Sample C is a large sample of emerald green jade weighing about 0.5 kg. It is composed of 50% ureyite, about 30-40% yellow amphibole and a small amount of jadeite and chlorite.

     Sample D measures about 40 x 40 x 3 mm. It is composed of 50-60% ureyite. 301% amphibole and a small amount of jadeite and albite. The minerals in all of these samples have been identified by microscope examination of thin sections but only sample A was used for the X-ray analysis, the electron-microprobe analysis and the Mössbauer analysis.


     The scanning electron microprobe was used to determine the chemical composition of individual grains of ureyite from the polished thin sections. For the electron microprobe analysis, a JCX A 733WDS with an operating voltage of 15 kV and a beam current of 2 x 10-2 ma were used. The data were corrected by a computer program using Bence-Albee factors. The standards used in the analyses were jadeite for Na and Al; orthoclase for K and Si; glass for Ca. Mg; titanioferrite for Ti; pyrolusite for Mn; chromite for Cr and Fe.

     The chemical compositions of seven grains of ureyite (Table 1) show an increase of chromium content with a decrease of iron and aluminium. This indicates that they may belong to the NaCrSi2O6-NaFeSi2O6 and  NaCrSi2O6--NaAlSi2O6 isomorphous series. These series, which may not be continuous (see Abs-Wurmbach and Neuhaus, 1976), have not previously been found in natural terrestrial occurrences of clinopyroxene group minerals.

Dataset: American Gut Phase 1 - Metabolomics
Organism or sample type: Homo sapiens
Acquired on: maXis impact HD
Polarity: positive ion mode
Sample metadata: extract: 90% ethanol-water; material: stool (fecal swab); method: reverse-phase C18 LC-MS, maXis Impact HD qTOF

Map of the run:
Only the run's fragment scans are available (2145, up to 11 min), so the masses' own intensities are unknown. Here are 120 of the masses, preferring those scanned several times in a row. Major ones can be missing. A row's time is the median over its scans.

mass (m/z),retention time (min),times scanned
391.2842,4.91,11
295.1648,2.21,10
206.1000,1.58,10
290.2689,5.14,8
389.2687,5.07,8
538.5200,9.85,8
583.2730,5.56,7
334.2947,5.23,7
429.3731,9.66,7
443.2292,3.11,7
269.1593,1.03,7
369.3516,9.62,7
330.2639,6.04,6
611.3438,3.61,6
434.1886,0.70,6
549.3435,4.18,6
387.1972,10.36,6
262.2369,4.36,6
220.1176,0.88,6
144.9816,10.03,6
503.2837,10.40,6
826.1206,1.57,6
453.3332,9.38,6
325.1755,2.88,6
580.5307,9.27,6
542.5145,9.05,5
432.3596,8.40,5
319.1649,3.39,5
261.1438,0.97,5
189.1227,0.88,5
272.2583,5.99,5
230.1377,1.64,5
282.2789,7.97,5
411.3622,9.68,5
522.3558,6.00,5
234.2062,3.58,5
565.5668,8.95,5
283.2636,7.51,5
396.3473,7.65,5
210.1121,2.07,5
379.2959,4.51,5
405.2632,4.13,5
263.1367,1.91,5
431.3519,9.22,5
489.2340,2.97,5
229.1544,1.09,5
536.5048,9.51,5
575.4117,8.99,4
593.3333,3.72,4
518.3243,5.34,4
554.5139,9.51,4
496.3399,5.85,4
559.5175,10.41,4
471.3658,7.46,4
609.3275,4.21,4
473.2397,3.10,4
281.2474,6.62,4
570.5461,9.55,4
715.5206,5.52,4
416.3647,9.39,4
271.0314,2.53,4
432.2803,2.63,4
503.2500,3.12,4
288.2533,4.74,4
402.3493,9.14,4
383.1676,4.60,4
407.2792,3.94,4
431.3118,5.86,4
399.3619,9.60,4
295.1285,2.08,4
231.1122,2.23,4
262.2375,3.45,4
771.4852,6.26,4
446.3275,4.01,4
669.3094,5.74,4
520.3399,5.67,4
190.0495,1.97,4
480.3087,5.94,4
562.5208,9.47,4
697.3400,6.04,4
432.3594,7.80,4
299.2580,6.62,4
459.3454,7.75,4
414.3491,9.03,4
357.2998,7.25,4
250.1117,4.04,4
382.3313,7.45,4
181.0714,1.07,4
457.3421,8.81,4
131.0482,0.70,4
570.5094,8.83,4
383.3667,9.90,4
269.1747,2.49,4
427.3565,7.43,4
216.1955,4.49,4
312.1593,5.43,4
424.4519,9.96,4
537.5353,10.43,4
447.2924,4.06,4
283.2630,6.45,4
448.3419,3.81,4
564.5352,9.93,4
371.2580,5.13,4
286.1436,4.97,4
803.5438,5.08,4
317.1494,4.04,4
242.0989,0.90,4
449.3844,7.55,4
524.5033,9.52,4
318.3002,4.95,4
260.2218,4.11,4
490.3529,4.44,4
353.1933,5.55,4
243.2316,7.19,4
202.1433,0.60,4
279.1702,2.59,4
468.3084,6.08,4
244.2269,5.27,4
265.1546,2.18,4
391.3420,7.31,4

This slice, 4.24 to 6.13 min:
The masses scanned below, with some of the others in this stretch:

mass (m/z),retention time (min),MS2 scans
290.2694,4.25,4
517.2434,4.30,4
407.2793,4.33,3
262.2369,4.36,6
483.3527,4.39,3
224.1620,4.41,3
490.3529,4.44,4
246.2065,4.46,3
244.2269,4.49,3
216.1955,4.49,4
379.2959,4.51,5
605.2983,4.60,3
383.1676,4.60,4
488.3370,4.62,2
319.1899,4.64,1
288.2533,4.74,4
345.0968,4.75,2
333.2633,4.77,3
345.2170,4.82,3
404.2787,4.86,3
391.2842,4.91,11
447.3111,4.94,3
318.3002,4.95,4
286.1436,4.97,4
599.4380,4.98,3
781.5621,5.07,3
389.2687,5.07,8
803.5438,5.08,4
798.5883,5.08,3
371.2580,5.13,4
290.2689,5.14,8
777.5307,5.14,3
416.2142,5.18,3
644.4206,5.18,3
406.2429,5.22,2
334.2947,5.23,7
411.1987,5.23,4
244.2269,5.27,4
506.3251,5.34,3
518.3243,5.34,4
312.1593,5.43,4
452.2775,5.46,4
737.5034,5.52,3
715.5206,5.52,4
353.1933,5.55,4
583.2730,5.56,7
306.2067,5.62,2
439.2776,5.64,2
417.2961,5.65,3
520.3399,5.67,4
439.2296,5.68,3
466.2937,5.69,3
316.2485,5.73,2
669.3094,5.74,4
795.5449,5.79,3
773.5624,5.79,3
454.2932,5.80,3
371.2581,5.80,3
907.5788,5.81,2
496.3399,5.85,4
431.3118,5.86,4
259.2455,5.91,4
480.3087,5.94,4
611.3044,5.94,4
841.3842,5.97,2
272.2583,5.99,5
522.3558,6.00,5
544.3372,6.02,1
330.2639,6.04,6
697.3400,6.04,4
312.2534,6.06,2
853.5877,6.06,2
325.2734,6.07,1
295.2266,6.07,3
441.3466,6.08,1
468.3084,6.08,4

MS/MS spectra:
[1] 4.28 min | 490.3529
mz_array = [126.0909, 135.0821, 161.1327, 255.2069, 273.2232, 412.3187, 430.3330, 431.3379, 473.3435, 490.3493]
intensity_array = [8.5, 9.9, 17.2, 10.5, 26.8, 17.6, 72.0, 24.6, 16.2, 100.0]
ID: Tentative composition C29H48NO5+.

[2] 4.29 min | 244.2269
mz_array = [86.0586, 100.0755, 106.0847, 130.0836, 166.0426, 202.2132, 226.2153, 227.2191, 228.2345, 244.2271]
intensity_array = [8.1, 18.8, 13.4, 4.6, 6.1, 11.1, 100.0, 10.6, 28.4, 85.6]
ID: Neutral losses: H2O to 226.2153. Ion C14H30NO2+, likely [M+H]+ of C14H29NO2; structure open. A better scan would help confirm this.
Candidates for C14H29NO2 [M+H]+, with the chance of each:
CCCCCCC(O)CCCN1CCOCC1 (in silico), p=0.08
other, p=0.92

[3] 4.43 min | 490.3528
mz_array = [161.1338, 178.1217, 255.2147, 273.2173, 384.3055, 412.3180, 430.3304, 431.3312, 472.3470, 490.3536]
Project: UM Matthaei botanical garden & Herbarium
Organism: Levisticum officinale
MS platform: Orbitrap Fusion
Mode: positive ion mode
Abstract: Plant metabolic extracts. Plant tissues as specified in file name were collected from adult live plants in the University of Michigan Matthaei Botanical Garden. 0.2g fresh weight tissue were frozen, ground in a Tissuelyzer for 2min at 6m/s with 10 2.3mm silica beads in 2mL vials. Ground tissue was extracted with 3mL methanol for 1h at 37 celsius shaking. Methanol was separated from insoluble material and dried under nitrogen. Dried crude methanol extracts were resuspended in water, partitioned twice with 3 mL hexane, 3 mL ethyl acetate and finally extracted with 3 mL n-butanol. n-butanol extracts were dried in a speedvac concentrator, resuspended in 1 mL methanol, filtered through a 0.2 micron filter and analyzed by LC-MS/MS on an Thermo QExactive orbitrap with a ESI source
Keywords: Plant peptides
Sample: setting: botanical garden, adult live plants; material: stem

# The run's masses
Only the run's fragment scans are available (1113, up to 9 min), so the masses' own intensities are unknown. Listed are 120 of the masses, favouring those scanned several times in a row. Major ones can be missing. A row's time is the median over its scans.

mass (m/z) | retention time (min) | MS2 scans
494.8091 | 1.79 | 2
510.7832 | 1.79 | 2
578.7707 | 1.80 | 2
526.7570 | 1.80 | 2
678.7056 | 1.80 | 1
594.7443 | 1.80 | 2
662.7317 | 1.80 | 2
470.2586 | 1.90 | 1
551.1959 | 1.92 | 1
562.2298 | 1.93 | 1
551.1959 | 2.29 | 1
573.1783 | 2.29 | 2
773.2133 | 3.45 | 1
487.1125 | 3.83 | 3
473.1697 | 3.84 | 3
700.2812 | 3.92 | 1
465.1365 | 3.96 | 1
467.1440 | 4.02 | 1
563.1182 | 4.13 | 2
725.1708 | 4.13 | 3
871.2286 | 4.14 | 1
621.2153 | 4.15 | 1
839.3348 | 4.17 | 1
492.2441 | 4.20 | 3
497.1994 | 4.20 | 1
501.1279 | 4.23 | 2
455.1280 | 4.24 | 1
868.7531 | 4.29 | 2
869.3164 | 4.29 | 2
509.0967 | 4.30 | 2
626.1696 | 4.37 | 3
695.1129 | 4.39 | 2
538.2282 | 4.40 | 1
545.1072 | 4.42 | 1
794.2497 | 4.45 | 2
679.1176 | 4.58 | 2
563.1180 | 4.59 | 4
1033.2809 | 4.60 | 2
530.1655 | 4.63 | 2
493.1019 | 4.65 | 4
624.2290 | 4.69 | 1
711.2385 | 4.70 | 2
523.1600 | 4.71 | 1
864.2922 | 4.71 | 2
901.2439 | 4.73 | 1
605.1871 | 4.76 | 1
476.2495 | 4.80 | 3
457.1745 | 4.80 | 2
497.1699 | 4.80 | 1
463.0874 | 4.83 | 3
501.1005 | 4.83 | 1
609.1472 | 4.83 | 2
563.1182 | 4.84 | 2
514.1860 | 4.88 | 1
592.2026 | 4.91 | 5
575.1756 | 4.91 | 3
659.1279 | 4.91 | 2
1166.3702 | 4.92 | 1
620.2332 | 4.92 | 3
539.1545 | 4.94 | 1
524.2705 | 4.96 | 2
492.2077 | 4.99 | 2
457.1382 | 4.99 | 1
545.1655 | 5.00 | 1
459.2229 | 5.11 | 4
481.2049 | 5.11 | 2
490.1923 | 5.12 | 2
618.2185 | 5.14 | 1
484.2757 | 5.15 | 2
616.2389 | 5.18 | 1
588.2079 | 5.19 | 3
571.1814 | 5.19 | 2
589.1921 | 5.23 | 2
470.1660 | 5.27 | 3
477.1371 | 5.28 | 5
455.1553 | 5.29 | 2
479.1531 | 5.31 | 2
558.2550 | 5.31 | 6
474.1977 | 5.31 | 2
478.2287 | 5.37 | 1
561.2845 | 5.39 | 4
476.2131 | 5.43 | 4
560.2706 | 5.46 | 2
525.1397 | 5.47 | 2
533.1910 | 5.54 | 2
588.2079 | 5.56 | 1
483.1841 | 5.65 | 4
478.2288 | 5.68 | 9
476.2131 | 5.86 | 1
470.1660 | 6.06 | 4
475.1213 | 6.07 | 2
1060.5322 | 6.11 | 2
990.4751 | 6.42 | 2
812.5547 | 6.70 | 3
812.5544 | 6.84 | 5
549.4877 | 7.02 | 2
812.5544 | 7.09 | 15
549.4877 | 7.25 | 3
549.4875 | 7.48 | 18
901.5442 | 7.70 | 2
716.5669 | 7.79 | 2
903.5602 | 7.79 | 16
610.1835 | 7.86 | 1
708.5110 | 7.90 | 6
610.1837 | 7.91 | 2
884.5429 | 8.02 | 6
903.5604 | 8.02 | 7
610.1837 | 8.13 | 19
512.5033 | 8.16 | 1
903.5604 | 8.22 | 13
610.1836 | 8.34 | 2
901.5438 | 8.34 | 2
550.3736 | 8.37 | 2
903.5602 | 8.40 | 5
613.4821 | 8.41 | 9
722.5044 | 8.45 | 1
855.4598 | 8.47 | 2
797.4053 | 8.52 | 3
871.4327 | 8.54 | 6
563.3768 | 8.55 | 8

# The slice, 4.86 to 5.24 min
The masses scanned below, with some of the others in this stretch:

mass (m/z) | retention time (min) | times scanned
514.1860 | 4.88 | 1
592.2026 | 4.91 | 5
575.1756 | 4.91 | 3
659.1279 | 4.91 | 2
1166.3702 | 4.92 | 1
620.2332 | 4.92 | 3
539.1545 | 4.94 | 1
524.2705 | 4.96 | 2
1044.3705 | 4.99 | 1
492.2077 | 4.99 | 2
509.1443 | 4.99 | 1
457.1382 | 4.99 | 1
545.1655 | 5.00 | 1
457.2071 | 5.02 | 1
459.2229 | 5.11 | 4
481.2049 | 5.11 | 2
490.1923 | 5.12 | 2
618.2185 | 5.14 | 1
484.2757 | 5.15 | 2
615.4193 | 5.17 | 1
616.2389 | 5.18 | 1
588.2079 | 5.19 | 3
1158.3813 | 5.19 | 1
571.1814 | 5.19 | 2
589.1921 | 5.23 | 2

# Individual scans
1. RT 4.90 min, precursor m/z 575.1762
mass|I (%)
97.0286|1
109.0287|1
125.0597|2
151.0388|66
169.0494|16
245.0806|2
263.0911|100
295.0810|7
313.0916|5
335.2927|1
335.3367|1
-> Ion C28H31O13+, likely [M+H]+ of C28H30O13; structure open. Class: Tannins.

Figure 1 shows the relationship between aegirine (NaFe3+Si2O6). Jadeite (NaAlSi2O6) and ureyite (NaCrSi2O6). As plotted in Figure 1, the results for the seven grains analysed all fall into the chemical field of ureyite. The plotted compositions are more or less on a line which passes through the apex (NaCrSi2O6) and b lies at Ur86 (i.e., 86 mol.% NaCrSi2O6). According to Abs-Wurmbach and Neuhaus (1976), Ur86 is the critical value at which the jadeite-ureyite solid solution has the richest ureyite component at 880°C and 1 kbar pressure. Further research on this point would be worthwhile.

     The average of the seven microprobe analyses of the ureyite in the Burmese jade gives the following formula: (Na0.93,Ca0.02)0.95(Cr0.95Al0.17Fe0.10Mg0.03)0.99Si2.02O6. NaCrSi2O6 constitutes 70% of the total quantity. Compared with the chemical composition of ureyite in meteorites this ureyite contains appreciable Al and Fe.

Unit cell parameters

     The X-ray powder diffraction pattern (Table 2) was obtained with a D6C diffractometer, with CuKa radiation, NaCl as internal standard, 2° per minute scanning speed, an operating voltage of 40 kV and current of 15 mA. The unit cell parameters determined by the least squares method are a = 9 .533(3), b = 8.678(2), c = 5.265(2)Å and b = 107.49±0.002°.